The press picks up on Plant-Patty’s findings and runs with the headline “Trees Talk to One Another.”   Leading dendrologists say her methods are flawed and her statistics problematic (p. 126).  Meanwhile, one of the head policymakers in the Forest Service scowled after Suzie’s well-prepared slide presentation. The Reverend and vegetation management forester Joe snickered to each other. The policymakers were muttering and demanding longer-term data, explaining that plantations would become brush field if “weeds” like birch were left unchecked (p. 135).  Suzie Simard’s research on the flow of nutrients from tree to tree, from species to species is published in Nature; they call her discovery the wood-wide web. The article receives international press but does not budge the Forest Service policies (p. 165). The complaints about her journal article flow in dismissing her methodology and her interpretations of findings (p. 173).

The co-incidences of Plant-Patty and Suzie Simard morphing into each other kept piling up. Was this Life imitating Art?  Was this universal mind at play – Rupert Sheldrake’s morphic resonance? We googled and found a 2021 article in Scientific American that revealed that indeed Suzanne Simard, the University of British Columbia ecologist was the model for Patricia Westerford in Richard Powers’ 2019 Pulitzer Prize–winning novel The Overstory.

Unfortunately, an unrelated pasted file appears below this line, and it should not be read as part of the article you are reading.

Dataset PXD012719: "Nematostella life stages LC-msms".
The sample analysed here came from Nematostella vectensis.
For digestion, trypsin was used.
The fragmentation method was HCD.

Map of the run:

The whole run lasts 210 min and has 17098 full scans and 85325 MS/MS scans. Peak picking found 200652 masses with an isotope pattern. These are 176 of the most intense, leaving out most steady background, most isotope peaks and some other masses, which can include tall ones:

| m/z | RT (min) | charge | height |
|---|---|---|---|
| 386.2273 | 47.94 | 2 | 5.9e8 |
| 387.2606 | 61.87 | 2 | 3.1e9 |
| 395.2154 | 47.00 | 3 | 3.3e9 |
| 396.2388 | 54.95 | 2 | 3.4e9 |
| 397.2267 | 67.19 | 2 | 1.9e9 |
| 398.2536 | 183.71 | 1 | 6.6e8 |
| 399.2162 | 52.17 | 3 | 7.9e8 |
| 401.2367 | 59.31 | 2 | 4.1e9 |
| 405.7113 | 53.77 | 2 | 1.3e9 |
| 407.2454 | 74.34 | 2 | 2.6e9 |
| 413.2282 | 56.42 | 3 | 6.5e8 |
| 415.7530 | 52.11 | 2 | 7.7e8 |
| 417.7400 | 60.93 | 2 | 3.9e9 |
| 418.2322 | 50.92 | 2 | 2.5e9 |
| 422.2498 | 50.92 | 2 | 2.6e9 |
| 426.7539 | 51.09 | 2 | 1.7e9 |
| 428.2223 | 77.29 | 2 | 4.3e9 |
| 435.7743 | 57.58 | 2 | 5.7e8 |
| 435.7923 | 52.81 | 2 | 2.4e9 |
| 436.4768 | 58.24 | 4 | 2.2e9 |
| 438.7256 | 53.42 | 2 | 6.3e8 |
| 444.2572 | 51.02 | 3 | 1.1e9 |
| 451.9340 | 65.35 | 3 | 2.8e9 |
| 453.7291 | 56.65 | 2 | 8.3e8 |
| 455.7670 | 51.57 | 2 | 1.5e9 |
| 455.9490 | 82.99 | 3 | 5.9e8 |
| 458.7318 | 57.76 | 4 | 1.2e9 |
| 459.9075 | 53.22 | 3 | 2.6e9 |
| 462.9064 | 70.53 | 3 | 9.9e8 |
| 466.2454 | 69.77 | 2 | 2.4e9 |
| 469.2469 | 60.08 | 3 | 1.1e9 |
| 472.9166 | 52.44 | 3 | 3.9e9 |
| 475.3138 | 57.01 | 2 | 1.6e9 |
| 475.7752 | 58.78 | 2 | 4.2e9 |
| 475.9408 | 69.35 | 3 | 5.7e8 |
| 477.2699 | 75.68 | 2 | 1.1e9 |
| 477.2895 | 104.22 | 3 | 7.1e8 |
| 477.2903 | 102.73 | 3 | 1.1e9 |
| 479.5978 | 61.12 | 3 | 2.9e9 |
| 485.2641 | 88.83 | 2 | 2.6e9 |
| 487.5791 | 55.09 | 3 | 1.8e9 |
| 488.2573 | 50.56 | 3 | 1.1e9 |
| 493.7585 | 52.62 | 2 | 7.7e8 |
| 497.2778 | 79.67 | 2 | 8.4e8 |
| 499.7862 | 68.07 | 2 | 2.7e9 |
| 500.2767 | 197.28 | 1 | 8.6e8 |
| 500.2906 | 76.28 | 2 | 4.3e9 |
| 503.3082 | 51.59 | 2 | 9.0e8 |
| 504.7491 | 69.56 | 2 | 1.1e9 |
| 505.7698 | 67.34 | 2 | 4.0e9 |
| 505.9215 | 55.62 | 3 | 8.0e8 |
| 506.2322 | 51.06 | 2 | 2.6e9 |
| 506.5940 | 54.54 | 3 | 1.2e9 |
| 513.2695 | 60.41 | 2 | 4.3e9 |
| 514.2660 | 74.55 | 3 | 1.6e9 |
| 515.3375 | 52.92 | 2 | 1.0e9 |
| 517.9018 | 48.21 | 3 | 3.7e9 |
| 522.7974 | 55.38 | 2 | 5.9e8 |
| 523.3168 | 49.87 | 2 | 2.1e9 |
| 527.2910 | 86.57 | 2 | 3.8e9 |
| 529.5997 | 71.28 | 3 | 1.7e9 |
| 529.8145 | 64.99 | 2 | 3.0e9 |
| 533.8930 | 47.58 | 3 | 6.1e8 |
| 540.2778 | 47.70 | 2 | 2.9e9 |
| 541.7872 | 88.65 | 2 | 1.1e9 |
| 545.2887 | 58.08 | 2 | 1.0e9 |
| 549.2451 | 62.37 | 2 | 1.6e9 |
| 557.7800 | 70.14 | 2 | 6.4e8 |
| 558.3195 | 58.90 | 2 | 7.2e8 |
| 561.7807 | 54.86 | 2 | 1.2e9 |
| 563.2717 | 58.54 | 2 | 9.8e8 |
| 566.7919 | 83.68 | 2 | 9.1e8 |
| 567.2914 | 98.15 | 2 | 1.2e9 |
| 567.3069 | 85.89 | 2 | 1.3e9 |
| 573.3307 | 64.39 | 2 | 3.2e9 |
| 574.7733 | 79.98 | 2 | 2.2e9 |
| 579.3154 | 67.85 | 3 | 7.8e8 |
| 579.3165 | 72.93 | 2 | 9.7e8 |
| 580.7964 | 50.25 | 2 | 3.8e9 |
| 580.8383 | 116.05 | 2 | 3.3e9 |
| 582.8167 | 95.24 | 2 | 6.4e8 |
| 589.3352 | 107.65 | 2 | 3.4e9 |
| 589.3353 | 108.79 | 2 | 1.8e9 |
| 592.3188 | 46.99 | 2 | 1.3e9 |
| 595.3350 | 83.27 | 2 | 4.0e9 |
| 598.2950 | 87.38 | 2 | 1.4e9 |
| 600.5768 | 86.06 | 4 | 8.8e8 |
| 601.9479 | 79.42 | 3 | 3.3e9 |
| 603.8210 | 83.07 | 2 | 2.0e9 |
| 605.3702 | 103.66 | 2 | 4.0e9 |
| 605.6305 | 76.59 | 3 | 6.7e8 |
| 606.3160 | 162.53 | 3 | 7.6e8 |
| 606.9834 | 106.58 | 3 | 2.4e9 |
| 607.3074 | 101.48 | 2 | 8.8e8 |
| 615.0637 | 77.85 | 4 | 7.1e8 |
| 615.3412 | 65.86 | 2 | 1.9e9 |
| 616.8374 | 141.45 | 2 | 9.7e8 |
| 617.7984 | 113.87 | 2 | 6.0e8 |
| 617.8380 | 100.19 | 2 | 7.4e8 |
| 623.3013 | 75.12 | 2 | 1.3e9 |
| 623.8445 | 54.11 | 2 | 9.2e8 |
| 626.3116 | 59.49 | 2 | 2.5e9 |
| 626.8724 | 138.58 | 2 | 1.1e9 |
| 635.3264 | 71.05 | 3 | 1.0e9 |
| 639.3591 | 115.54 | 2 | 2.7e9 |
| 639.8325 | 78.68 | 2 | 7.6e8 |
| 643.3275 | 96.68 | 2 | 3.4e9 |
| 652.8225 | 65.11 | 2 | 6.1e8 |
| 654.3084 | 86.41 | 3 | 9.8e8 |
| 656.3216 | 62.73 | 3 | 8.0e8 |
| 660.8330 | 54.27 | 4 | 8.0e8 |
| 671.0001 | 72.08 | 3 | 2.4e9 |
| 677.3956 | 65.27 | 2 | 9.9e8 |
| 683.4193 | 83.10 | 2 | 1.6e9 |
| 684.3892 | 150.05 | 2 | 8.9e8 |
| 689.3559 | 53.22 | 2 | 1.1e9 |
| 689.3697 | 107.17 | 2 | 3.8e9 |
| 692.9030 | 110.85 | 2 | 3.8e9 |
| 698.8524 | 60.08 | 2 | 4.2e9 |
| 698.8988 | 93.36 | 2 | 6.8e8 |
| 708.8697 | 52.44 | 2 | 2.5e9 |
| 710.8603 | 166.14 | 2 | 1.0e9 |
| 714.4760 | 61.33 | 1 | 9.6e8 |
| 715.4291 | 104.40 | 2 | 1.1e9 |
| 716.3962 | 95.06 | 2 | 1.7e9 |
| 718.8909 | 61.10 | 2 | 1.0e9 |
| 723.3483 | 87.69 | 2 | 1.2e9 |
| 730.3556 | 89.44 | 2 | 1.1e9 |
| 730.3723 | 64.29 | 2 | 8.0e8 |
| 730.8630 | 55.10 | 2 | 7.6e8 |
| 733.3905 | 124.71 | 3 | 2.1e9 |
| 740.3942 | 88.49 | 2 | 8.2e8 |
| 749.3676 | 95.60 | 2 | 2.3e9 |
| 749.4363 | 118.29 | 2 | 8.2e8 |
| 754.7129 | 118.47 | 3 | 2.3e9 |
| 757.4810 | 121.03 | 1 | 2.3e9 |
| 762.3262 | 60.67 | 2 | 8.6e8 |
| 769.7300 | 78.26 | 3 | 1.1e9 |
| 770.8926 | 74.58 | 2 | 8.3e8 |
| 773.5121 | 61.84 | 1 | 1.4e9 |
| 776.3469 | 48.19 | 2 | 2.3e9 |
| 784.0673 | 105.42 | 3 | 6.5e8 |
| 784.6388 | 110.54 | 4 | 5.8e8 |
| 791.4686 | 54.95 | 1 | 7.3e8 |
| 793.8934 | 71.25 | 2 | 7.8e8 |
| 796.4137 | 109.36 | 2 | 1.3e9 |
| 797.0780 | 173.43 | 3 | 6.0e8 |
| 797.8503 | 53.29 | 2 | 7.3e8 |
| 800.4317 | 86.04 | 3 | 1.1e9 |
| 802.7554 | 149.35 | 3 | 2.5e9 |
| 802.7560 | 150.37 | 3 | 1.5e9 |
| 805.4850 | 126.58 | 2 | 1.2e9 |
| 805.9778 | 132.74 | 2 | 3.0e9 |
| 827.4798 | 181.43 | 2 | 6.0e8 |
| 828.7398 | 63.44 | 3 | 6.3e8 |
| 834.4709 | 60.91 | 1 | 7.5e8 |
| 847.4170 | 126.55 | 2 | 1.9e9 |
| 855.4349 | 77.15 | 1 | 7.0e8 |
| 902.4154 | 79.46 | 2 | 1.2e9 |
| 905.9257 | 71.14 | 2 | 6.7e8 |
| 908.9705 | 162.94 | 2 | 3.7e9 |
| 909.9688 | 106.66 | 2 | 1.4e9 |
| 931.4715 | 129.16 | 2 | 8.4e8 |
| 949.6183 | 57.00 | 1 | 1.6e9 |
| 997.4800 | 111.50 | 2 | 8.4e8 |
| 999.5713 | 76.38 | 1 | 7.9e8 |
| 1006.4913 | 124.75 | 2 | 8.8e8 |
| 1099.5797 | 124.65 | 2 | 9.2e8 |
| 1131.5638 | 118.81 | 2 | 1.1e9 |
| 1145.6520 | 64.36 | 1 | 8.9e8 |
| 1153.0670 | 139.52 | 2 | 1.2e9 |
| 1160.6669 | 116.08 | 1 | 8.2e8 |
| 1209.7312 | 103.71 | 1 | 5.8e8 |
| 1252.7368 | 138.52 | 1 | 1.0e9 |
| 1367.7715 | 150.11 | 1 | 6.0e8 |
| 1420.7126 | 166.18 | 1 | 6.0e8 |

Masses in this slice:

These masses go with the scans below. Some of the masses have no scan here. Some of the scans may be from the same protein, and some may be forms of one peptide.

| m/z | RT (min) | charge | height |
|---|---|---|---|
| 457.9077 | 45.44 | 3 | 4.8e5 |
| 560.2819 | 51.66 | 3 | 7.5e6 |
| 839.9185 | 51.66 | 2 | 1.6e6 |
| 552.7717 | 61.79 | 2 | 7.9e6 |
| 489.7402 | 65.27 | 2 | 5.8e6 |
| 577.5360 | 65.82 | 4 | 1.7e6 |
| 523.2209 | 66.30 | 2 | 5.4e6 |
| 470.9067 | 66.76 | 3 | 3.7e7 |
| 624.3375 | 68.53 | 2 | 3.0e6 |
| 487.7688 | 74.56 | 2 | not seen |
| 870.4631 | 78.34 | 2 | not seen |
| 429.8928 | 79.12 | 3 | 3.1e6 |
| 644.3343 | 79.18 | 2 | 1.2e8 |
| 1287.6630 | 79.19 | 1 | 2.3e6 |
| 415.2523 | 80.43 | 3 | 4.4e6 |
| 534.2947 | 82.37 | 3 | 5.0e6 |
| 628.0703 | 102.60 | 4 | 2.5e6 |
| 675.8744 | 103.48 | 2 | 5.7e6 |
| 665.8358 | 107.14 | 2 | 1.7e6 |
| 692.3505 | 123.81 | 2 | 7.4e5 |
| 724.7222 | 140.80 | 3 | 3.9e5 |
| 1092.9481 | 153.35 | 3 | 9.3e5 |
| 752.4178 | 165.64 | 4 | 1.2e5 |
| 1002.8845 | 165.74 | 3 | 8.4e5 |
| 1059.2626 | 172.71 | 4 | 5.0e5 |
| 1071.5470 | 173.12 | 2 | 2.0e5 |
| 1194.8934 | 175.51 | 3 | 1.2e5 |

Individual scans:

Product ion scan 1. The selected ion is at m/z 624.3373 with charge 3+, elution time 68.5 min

But Richard Powers’ The Overstory was released three years before Suzanne Simard’s Finding the Mother Tree.  How could Powers have gleaned the extraordinary resonance in the details right down to the size of the mosquitoes from reading Simard’s research papers or talking to her?  As researchers ourselves, we cannot commit to the level of meticulous data gathering and recording that Plant-Patty and Suzie Simard excel at. But we are now on full alert to gather data to support the phenomenon that readers can and do perform like human mycorrhizal fungi to transmit our flights of imagination from writer to writer, from reader to reader, from writer to reader, from reader to writer.

For their next read-aloud, John and Dorothy have committed to read Ovid’s Metamorphoses in its original Latin, beginning with the first four famous lines.

In nova fert animus mutatas dicere formas

corpora; di, coeptis (nam vos mutastis et illa)

adspirate meis primaque ab origine mundi

ad mea perpetuum deducite tempora carmen.

(Met. 1.1–4)

My mind compels me to sing of shapes changed into new bodies:

gods, on my endeavours (for you have changed them too)

breathe your inspiration, and from the very beginning of the world

to my own times bring down this continuous song.


Schiffman, Richard. “Mother Trees” are Intelligent: They Learn and Remember, Scientific American, May 4, 2021. Accessed Oct. 26, 2021.